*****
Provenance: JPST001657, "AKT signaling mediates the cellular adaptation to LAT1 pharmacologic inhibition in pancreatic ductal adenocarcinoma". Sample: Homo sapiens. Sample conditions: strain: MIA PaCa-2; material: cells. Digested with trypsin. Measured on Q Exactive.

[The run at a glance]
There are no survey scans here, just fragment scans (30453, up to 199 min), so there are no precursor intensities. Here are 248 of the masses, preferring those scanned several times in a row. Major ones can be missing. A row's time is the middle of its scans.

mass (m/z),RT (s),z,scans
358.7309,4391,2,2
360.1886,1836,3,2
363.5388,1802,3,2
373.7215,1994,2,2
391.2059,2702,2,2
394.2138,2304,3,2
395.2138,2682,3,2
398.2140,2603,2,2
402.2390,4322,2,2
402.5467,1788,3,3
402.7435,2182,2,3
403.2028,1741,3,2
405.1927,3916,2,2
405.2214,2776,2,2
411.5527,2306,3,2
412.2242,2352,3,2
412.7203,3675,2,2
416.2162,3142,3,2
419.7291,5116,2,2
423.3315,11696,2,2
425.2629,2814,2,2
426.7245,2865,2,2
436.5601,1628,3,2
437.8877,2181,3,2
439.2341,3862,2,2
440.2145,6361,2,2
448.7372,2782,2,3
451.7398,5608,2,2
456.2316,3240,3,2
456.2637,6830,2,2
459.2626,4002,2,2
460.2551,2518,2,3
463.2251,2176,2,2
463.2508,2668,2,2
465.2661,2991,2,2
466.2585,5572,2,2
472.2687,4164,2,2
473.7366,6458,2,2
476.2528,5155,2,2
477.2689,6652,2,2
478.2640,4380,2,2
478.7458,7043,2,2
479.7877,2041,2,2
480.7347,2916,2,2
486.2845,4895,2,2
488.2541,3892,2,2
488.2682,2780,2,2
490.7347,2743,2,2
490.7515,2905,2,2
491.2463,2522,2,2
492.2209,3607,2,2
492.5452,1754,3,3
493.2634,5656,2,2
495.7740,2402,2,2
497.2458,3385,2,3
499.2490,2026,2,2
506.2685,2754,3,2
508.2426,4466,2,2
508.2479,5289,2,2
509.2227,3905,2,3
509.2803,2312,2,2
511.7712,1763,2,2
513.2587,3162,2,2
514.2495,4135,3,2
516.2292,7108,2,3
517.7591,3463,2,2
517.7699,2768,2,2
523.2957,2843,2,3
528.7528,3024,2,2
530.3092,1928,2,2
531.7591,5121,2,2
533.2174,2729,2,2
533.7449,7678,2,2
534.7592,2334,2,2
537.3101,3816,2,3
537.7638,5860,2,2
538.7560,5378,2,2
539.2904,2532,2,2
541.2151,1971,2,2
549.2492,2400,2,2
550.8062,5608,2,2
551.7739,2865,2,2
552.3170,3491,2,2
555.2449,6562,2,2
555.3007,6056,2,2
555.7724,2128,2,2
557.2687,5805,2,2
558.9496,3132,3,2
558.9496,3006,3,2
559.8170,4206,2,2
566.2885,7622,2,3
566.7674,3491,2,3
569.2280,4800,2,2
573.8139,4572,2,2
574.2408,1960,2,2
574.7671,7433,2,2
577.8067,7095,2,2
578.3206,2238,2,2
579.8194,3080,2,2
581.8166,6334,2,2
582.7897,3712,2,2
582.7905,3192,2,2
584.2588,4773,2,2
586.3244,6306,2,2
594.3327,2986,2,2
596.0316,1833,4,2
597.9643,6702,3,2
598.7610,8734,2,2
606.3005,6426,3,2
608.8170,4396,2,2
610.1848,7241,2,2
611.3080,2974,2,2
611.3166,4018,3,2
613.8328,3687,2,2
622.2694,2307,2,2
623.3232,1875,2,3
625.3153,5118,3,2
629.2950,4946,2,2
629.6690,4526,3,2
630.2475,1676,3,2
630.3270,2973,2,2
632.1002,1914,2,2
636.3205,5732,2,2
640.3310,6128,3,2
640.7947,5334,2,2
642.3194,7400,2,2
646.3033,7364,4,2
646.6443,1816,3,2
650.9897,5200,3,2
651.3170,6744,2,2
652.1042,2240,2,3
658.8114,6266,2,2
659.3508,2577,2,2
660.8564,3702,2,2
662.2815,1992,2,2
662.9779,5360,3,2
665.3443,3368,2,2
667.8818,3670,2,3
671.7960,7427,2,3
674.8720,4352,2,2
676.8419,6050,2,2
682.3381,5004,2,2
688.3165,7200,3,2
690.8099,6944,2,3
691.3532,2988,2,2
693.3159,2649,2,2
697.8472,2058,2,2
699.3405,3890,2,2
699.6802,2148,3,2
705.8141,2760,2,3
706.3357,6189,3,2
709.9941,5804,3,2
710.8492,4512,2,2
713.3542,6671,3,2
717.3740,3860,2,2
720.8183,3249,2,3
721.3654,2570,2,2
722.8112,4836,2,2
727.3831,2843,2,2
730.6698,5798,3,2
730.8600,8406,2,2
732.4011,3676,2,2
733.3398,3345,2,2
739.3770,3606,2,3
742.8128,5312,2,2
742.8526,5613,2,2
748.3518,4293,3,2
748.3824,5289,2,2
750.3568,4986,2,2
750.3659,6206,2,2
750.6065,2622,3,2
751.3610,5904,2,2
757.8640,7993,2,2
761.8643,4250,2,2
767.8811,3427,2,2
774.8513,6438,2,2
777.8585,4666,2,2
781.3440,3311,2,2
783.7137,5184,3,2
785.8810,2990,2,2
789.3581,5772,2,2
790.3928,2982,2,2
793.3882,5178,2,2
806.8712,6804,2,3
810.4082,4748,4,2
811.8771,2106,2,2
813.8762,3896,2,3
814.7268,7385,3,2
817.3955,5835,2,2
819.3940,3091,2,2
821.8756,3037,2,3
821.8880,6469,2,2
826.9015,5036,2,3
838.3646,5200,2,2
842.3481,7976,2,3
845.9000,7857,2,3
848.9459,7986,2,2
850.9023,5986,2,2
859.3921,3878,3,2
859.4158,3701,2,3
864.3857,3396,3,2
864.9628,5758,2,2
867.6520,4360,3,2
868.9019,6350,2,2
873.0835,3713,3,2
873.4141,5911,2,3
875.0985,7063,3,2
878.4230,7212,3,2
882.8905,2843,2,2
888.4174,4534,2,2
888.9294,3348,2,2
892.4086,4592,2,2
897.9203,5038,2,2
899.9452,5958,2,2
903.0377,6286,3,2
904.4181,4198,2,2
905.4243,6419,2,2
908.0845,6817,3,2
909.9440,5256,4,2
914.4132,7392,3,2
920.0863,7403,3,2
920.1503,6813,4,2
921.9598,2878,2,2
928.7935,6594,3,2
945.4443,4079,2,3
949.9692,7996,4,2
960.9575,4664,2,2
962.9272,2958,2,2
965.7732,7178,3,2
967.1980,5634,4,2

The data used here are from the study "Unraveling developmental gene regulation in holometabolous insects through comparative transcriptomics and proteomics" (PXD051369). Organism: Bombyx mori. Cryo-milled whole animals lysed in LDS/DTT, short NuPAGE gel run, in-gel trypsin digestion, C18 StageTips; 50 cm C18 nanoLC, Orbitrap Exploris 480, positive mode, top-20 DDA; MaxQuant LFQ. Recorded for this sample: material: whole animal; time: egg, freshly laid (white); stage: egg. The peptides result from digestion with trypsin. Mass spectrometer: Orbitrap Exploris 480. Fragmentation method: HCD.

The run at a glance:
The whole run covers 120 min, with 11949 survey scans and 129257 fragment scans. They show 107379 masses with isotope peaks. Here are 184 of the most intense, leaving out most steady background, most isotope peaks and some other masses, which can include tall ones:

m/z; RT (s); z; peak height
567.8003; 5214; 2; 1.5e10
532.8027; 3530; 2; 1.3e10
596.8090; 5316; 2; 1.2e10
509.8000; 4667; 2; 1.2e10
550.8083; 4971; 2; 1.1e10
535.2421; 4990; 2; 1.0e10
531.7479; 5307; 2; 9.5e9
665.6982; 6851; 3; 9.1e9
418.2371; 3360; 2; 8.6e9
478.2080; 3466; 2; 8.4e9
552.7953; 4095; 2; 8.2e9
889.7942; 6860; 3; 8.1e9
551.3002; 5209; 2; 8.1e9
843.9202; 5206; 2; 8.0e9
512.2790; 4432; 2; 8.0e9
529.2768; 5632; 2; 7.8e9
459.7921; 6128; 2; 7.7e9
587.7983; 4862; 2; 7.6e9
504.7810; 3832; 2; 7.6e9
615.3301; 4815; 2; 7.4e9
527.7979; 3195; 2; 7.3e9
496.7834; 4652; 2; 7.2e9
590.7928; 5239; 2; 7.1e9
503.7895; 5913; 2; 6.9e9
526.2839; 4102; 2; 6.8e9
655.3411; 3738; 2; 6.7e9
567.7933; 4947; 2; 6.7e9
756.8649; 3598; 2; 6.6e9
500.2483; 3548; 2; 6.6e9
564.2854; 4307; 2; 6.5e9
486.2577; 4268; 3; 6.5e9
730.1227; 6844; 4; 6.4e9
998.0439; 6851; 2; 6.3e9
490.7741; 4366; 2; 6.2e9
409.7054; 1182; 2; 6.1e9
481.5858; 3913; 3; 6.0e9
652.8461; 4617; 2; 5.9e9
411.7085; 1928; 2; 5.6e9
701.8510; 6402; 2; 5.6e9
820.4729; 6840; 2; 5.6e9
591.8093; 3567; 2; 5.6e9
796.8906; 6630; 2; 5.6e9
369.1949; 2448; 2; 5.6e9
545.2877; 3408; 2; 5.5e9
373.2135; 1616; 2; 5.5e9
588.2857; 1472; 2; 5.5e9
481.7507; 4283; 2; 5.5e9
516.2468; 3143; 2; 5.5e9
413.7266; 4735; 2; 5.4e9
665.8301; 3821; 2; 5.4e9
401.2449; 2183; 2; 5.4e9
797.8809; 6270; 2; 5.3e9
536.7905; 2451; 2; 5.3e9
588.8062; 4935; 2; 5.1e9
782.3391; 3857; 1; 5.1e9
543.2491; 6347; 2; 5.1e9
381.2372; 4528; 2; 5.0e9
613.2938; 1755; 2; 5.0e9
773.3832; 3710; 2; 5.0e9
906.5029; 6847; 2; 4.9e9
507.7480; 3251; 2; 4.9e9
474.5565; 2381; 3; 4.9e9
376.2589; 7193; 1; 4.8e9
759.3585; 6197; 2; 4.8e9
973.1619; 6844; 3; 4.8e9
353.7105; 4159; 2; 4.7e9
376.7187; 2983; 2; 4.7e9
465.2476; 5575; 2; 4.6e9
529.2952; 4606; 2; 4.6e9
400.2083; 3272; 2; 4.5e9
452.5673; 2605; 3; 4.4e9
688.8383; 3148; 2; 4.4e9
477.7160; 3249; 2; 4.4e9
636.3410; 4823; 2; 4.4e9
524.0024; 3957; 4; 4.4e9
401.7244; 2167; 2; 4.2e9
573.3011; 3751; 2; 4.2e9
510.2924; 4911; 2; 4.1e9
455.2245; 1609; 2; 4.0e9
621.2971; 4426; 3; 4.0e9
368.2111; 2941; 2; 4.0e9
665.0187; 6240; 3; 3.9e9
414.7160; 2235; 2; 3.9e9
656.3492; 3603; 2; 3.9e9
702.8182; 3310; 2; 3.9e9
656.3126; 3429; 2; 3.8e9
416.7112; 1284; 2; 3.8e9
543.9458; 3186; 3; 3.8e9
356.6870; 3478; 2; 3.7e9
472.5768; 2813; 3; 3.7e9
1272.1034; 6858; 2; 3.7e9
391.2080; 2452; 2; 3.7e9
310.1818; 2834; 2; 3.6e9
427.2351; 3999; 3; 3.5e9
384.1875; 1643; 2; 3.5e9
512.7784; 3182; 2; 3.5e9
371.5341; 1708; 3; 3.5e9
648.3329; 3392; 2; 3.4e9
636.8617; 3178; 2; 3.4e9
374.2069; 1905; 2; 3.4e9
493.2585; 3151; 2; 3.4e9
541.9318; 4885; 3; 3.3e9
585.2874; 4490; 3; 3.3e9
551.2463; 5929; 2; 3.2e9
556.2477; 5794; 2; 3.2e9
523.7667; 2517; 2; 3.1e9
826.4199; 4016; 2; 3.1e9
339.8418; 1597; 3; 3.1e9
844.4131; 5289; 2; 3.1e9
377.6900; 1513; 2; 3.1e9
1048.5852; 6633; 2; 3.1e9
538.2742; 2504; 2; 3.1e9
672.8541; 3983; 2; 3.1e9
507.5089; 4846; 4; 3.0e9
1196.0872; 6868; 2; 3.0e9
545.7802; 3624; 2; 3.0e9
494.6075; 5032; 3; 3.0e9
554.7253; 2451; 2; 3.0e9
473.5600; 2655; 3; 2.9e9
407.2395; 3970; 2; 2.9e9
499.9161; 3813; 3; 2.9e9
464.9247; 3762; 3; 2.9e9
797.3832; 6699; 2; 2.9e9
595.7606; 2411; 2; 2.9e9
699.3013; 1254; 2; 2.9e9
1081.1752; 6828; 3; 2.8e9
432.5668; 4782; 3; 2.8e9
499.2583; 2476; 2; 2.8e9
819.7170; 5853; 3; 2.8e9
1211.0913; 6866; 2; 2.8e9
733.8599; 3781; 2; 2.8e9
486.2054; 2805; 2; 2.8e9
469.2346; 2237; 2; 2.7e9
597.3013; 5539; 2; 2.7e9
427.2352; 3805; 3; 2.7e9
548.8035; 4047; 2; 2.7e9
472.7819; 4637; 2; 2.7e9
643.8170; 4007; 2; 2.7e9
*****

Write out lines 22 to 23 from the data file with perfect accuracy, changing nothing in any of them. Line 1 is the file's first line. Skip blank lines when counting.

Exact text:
416.2162,3142,3,2
419.7291,5116,2,2